Text: Edward V. Sparhawk (???) (ed. J. A. Harrison), “Review of The Journal of F. A. Butler,” The Complete Works of Edgar Allan PoeVol. VIII: Literary Criticism - part 01 (1902), pp. 19-31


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[page 19, continued:]

JOURNAL — BY FRANCES ANNE BUTLER. PHILADELPHIA: CAREY, LEA & BLANCHARD. (PRESENTED TO THE EDITOR OF THE MESSENGER, by MR. C. HALL.)

[Southern Literary Messenger, May, 1835.]

PERHAPS no book has, for many years[[,]] been looked for, long previous to its publication, [[with such intense curiosity,]] as this record of Miss Fanny Kemble’s observations and opinions of men and women, manners and customs, in the United [page 20:] States. We say Miss Fanny Kemble’s opinions — for while bearing that name, most of those opinions were formed. Under that name she was hailed in this country, as the inheritress of the genius of Mrs. Siddons, whose fame is connected in the minds of Americans with all that is noble, and majestic, and powerful in the dramatic art. Under that name she received the admiration of thousands, was made a sharer of the hospitality of many of the most distinguished citizens of the country — and received a homage to which nothing but the highest genius, and the purest moral worth could have entitled her. It is not therefore as Mrs. Frances Anne Butler, the wife of an American citizen, that we look upon her in her character of authoress — but as the favorite actress, applauded to the echo, surfeited with flattery, and loaded with pecuniary rewards.[[(1)]] It is impossible to consider this book in any other than a personal point of view. Its very form forbids our separating the author from the work — the opinions and sentiments, from the individual who utters them. The idea of both exists in an indivisible amalgamation. Nor we fear, will it be possible for nine-tenths of her readers to weigh a single expression of Fanny Kemble the authoress, unmingled with the idea of Fanny Kemble the actress, the star — the “observed of all observers.” Hence this Journal will have an effect probably far beyond the anticipations of its writer. It will not only be looked upon as the test of Mrs. Butler’s ability as an author; but it will, whether justly or not, convey to the thousands who have already perused, and the tens of thousands who will hereafter peruse it, a picture of her character and dispositions. The picture may, and doubtless will be an exaggerated one — few pictures are otherwise; but [page 21:] still it will be received as true, because the outlines have been traced by the original herself. We are sorry to say that the “counterfeit resemblance” of the fair authoress, presented by her book, displays many harsh and ill-favored lineaments, and the traces of passions which we could wish did not disfigure its many noble and magnanimous features. Mrs. Butler cannot claim for herself the immunity which she awards with great justice to poetical writers, of a distinction between their real and their written sentiments.[[(1)]] If this book contains as we suppose, the faithful transcripts of her daily observations and opinions, revised long after they were penned, and thus exhibiting her true, unexaggerated impressions, by them must she be judged — and in passing judgment upon her work, a candid critic will find much, very much, to admire and approve, and much also to censure and condemn.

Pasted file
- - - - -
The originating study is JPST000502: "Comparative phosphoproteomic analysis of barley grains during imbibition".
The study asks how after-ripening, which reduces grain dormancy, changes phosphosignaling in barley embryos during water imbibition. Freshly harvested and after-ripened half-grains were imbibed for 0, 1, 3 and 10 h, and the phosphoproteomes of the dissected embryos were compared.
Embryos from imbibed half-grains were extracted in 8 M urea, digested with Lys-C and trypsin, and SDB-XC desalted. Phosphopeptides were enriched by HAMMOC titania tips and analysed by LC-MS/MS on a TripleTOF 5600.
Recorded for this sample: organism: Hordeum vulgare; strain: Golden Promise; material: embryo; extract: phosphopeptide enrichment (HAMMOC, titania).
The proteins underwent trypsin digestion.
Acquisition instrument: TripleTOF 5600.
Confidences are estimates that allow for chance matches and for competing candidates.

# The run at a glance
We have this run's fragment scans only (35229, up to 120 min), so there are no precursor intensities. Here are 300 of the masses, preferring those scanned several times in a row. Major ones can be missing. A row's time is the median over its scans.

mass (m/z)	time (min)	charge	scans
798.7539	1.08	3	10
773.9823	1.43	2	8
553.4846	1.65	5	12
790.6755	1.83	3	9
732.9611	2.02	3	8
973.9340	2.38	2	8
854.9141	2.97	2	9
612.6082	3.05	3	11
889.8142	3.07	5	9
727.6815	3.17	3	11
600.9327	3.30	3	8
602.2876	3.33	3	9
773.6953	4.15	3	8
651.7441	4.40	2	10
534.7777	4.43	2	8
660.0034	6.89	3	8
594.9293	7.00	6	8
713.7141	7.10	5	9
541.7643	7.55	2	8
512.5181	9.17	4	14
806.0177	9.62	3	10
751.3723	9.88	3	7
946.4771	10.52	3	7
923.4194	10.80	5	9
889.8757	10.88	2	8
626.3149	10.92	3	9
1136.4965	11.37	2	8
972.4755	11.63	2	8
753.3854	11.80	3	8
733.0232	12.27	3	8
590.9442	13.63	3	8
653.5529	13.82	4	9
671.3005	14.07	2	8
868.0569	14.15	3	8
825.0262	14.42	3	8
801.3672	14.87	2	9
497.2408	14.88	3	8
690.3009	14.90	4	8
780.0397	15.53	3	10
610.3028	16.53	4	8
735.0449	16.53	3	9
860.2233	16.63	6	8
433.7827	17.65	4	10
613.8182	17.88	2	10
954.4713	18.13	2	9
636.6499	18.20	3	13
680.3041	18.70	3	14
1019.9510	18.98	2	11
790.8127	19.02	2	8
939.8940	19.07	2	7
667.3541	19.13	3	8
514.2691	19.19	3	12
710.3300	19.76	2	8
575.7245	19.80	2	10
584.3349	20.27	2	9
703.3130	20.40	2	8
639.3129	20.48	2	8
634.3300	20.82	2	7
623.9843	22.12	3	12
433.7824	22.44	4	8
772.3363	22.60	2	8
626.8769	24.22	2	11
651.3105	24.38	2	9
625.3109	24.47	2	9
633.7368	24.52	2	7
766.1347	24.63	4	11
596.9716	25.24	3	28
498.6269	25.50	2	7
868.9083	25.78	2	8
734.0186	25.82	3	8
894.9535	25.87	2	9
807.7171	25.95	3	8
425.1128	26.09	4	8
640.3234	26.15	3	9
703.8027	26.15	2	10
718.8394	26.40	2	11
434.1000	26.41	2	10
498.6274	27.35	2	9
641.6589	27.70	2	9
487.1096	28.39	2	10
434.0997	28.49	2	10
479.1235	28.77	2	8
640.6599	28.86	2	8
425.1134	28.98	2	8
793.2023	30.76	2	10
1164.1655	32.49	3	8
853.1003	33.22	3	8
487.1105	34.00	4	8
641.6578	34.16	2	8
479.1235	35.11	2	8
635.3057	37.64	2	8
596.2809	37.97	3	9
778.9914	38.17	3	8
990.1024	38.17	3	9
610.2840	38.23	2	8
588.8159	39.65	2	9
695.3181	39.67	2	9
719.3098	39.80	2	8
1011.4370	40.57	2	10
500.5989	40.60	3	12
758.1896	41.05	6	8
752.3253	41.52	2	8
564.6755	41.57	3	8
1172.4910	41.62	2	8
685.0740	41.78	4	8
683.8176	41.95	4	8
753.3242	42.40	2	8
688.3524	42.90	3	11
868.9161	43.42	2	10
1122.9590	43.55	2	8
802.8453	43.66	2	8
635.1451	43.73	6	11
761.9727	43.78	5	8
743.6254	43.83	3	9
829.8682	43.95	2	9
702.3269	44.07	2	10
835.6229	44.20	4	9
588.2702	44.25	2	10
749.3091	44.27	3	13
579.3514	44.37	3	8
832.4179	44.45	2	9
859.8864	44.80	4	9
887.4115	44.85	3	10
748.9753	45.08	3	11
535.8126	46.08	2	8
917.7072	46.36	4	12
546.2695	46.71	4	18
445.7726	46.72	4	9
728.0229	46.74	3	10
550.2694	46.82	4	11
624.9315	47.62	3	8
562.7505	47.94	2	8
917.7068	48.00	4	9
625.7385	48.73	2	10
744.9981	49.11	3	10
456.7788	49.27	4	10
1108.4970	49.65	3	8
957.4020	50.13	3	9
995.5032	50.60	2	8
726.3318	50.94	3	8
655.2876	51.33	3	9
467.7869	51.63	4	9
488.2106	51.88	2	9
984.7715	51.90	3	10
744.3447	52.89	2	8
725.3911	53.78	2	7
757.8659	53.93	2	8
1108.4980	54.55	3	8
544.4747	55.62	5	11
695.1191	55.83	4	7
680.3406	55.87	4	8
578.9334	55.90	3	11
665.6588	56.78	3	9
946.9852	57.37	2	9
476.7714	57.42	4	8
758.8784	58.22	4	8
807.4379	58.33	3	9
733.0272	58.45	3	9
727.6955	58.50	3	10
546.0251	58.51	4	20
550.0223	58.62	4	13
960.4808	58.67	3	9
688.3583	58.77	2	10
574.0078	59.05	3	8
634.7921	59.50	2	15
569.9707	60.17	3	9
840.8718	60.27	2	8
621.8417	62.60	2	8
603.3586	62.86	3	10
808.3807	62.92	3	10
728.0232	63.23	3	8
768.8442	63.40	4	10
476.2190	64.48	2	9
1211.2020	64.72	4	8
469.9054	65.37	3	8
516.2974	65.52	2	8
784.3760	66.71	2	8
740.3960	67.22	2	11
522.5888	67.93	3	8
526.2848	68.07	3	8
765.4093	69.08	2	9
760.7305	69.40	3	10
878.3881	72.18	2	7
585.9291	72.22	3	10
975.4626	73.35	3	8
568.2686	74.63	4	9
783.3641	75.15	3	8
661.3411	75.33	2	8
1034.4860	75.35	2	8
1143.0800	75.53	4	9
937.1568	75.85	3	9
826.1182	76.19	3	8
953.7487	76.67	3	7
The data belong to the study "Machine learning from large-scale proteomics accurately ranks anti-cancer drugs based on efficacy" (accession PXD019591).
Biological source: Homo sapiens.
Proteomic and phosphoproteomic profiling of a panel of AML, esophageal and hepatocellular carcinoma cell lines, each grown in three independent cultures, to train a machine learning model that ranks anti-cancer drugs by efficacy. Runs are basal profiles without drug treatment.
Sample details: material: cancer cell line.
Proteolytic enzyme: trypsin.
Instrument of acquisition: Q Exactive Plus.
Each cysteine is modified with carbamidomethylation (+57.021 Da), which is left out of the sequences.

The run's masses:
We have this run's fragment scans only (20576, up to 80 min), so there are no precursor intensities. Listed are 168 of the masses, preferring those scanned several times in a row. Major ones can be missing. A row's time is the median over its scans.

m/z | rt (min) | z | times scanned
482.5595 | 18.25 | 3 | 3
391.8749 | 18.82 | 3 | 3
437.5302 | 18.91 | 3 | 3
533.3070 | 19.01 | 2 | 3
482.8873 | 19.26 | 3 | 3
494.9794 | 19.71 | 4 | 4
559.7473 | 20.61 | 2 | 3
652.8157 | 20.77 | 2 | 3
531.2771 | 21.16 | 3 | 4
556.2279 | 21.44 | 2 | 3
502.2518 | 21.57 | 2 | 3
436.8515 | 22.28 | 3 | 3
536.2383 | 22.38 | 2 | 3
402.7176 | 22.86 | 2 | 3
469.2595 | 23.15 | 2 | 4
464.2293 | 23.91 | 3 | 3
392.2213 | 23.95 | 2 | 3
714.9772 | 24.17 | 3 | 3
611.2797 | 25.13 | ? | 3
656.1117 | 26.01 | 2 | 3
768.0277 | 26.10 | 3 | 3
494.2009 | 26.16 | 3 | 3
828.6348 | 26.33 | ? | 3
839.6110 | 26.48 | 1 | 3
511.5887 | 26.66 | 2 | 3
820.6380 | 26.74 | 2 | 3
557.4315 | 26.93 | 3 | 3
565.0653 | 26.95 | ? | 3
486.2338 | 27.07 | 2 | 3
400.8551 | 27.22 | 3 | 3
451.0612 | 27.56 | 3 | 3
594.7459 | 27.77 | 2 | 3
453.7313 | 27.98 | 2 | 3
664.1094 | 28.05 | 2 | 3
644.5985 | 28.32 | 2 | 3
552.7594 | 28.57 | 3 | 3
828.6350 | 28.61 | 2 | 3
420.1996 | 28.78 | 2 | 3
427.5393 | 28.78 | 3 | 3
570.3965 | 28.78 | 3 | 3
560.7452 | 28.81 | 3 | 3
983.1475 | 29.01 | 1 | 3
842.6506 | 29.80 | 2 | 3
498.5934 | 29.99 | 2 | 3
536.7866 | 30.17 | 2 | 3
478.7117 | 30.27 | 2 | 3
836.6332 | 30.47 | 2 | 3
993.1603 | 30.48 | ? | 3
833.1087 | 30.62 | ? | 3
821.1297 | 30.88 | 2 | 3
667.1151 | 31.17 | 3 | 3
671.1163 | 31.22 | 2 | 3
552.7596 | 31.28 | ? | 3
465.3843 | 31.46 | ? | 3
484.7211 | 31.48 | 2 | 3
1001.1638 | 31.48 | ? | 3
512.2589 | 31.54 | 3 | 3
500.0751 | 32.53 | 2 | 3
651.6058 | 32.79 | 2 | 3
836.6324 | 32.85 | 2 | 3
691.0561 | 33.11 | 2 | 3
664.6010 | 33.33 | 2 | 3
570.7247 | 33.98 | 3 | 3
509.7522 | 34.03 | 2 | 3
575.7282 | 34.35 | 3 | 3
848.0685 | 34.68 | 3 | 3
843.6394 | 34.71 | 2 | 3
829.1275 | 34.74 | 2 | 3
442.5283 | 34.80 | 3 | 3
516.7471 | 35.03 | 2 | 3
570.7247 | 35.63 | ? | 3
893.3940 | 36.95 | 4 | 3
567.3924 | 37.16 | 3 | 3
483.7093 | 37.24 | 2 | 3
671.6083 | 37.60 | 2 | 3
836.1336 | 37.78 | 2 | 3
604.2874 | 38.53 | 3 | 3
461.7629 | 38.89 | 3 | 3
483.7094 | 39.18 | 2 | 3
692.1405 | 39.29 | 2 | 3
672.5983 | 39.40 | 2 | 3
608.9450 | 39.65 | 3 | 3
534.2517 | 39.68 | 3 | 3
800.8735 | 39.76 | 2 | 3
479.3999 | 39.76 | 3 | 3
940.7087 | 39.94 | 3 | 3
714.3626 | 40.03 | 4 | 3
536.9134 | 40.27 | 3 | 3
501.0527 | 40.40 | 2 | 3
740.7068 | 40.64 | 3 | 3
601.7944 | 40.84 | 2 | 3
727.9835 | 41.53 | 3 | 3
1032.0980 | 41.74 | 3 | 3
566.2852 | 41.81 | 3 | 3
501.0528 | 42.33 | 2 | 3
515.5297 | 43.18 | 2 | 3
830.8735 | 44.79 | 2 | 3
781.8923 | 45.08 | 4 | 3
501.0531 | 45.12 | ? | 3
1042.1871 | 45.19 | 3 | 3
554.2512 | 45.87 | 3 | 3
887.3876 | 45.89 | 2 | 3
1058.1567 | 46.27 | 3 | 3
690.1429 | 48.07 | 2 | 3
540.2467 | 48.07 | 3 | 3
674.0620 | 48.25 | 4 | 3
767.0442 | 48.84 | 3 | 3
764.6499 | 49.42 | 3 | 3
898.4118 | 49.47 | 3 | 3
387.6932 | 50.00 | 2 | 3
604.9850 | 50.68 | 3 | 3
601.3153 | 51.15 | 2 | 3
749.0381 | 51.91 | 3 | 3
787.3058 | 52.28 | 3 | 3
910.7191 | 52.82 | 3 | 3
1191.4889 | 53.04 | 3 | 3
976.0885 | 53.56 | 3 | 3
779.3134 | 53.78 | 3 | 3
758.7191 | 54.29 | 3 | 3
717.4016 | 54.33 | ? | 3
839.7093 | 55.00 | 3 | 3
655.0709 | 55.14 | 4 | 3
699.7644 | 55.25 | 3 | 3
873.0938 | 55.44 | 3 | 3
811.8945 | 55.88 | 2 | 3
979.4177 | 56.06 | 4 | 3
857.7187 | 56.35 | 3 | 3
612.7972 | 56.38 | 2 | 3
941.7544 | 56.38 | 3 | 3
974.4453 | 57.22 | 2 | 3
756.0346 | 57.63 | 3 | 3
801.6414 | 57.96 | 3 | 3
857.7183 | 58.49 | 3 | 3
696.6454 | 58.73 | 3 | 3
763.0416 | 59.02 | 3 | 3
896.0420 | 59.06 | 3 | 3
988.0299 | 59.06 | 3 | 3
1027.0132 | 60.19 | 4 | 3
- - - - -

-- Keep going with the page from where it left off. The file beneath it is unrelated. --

We have read Mrs. Butler’s work with untiring interest — indeed the vivacity of its style, the frequent occurrence of beautiful descriptions, of just and forcible observations, and many sound views of the condition of society in this country — the numerous characteristic anecdotes, and some most discriminating criticisms of actors and acting, must stamp her work as one of no ordinary merit. And these attractions in a great measure neutralize, although they cannot redeem, her innumerable faults of language, her sturdy prejudices, her hasty opinions, and her ungenerous sarcasms — These abound in the Journal, and yet it is more than probable that her censorious spirit has to a great extent been suppressed, as almost every page is studded with asterisks, indicating, we may presume, that her sins of hasty censure have been greatly diminished to the public eye, by the saving grace of omission. [page 22:]